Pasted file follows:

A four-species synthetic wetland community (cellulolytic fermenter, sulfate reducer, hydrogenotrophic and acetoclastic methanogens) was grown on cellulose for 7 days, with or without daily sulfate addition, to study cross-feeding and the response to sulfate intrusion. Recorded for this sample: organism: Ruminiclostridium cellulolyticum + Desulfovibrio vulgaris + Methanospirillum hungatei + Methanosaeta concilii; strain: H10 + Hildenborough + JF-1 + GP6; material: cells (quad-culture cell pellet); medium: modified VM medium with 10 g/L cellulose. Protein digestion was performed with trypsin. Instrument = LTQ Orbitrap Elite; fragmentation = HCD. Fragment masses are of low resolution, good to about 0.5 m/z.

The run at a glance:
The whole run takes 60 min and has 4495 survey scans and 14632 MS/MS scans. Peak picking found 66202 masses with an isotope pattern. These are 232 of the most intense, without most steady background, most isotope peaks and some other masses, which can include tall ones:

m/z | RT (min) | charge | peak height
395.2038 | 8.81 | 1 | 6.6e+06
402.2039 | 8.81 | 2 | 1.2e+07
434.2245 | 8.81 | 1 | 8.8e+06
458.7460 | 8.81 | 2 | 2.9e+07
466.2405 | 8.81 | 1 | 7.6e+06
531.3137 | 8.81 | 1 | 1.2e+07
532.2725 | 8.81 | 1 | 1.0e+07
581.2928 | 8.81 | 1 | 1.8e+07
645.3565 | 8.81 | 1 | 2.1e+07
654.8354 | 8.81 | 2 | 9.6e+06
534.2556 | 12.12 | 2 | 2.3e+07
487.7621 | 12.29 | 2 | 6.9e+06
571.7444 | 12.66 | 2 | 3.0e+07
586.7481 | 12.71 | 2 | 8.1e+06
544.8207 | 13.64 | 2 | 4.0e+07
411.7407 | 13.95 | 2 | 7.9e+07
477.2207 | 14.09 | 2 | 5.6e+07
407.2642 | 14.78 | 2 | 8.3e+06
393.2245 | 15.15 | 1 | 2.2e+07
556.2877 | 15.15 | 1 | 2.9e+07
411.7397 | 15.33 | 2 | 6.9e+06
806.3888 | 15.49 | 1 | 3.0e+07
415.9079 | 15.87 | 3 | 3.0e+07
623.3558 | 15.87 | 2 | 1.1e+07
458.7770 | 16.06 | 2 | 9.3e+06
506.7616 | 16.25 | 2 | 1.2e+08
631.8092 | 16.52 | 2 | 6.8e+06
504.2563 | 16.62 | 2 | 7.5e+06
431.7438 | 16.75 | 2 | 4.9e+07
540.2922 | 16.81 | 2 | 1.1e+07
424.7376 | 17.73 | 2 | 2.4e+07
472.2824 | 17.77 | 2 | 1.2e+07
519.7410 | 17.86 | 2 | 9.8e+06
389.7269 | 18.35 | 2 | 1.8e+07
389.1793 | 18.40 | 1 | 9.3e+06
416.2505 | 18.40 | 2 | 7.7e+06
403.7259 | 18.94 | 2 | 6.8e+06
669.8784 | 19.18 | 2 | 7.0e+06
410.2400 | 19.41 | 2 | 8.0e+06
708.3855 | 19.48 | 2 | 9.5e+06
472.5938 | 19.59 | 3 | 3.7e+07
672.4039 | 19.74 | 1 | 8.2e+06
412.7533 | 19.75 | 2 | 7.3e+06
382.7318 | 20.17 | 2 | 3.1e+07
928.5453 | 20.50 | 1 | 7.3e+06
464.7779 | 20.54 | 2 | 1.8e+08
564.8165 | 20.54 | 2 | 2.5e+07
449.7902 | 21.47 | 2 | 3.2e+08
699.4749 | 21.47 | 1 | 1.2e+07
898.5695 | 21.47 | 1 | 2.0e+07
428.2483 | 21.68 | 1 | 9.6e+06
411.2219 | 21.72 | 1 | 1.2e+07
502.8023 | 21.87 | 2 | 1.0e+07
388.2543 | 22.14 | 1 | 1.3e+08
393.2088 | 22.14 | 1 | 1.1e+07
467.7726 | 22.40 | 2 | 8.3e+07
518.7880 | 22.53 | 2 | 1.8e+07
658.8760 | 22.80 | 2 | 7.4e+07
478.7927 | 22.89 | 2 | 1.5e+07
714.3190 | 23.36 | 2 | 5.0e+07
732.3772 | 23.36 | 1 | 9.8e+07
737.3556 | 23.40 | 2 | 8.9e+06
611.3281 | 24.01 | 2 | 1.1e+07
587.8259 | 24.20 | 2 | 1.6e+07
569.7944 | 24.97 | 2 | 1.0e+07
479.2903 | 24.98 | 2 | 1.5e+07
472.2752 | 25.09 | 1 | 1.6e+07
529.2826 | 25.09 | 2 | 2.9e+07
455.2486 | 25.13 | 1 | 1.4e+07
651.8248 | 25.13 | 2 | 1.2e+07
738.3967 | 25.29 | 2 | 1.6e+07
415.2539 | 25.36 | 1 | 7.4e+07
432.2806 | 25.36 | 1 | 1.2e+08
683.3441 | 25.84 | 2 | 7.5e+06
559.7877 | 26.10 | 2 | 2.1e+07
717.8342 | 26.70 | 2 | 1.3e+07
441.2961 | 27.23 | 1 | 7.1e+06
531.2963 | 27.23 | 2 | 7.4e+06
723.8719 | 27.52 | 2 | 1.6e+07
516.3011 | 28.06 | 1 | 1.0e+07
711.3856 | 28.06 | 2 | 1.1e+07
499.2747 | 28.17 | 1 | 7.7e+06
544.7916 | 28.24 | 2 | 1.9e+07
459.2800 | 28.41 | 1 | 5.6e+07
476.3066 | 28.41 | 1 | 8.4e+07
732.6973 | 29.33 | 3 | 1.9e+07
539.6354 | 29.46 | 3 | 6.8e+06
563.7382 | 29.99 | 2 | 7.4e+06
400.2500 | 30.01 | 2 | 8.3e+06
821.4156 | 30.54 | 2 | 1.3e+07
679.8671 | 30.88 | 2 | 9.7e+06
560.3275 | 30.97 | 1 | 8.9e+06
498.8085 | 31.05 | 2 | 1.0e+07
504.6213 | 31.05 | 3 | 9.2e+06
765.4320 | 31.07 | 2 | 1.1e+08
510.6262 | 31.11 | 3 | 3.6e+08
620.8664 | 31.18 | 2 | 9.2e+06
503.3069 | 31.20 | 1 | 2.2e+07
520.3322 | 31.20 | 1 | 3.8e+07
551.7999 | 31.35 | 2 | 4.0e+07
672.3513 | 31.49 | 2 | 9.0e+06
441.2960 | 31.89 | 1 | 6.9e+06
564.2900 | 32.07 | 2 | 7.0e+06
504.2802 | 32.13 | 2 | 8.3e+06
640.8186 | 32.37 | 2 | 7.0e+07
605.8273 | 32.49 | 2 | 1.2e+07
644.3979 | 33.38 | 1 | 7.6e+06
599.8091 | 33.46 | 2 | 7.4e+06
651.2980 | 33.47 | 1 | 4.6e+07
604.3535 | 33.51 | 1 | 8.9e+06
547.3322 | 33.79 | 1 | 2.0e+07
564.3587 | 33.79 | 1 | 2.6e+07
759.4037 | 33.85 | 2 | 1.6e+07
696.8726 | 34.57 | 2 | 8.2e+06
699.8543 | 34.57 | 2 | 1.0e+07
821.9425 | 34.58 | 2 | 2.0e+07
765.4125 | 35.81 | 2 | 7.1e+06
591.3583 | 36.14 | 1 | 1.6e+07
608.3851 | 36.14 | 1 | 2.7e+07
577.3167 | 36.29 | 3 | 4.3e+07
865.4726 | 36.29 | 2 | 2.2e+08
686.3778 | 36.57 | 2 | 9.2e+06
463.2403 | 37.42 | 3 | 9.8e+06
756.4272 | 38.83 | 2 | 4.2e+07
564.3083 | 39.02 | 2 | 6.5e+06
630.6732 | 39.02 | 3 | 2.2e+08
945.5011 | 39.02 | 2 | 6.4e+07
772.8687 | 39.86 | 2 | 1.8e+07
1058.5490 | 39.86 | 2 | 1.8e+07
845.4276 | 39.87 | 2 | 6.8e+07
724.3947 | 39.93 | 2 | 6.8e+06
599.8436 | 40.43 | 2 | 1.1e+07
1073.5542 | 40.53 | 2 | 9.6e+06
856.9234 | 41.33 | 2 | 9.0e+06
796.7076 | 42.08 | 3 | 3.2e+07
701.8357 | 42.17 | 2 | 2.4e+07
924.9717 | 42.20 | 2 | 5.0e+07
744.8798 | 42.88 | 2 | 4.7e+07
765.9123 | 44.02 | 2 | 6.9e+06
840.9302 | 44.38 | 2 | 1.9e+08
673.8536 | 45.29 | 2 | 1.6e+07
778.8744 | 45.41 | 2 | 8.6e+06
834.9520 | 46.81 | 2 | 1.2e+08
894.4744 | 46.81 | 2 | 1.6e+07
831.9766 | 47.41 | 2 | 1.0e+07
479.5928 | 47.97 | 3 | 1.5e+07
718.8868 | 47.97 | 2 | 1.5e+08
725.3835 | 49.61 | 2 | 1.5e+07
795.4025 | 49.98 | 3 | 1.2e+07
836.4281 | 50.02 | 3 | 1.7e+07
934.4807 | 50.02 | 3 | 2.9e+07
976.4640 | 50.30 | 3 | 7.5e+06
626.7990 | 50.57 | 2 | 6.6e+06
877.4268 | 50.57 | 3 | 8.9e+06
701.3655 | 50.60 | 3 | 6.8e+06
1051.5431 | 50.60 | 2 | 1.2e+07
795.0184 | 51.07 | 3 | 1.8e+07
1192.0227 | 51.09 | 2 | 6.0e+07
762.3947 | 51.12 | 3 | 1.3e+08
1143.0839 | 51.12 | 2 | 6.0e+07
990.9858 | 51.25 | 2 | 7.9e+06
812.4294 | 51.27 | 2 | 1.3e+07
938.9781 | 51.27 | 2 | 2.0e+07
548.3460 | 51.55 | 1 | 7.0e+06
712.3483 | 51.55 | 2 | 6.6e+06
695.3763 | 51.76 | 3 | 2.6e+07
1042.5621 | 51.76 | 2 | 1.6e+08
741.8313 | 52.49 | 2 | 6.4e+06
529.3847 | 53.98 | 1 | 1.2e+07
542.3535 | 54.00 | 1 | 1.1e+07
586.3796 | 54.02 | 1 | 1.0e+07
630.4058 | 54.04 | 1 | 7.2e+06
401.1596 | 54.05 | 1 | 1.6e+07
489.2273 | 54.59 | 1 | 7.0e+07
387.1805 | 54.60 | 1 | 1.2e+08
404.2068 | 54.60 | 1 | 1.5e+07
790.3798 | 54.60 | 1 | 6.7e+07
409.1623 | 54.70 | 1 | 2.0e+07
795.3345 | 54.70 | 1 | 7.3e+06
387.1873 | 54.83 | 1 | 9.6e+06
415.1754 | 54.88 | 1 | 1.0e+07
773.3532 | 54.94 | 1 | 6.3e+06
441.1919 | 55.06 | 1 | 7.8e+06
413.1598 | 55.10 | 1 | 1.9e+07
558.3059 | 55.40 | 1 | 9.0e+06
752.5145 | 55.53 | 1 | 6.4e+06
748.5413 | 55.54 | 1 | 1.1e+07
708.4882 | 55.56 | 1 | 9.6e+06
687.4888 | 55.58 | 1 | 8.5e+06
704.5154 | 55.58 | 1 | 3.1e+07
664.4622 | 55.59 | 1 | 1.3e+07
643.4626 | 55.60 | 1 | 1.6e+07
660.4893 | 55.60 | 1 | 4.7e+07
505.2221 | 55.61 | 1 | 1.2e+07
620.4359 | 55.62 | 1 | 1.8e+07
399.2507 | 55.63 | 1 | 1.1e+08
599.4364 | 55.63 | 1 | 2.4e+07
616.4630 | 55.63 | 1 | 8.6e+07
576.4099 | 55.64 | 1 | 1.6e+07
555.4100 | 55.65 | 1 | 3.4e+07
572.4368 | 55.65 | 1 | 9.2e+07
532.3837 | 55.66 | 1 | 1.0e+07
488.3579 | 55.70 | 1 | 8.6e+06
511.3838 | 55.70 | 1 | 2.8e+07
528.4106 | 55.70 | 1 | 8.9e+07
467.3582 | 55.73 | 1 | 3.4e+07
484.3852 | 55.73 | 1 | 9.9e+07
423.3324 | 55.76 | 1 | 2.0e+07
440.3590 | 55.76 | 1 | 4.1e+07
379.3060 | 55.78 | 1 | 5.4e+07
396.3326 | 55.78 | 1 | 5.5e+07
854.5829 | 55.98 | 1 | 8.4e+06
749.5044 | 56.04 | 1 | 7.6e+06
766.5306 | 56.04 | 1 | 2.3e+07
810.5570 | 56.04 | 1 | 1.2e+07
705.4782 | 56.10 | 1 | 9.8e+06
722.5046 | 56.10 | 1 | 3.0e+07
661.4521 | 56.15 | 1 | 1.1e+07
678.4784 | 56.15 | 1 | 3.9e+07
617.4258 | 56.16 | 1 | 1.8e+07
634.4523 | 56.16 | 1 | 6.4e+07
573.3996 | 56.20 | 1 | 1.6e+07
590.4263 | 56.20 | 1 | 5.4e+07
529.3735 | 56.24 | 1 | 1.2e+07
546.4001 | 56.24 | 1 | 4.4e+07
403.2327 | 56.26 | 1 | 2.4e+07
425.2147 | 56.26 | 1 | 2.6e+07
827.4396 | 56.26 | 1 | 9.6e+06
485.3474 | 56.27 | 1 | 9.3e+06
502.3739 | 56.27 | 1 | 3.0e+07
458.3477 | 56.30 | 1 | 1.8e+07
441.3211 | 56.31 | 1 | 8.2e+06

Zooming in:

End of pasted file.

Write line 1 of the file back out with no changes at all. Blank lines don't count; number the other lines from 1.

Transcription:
A four-species synthetic wetland community (cellulolytic fermenter, sulfate reducer, hydrogenotrophic and acetoclastic methanogens) was grown on cellulose for 7 days, with or without daily sulfate addition, to study cross-feeding and the response to sulfate intrusion. Recorded for this sample: organism: Ruminiclostridium cellulolyticum + Desulfovibrio vulgaris + Methanospirillum hungatei + Methanosaeta concilii; strain: H10 + Hildenborough + JF-1 + GP6; material: cells (quad-culture cell pellet); medium: modified VM medium with 10 g/L cellulose. Protein digestion was performed with trypsin. Instrument = LTQ Orbitrap Elite; fragmentation = HCD. Fragment masses are of low resolution, good to about 0.5 m/z.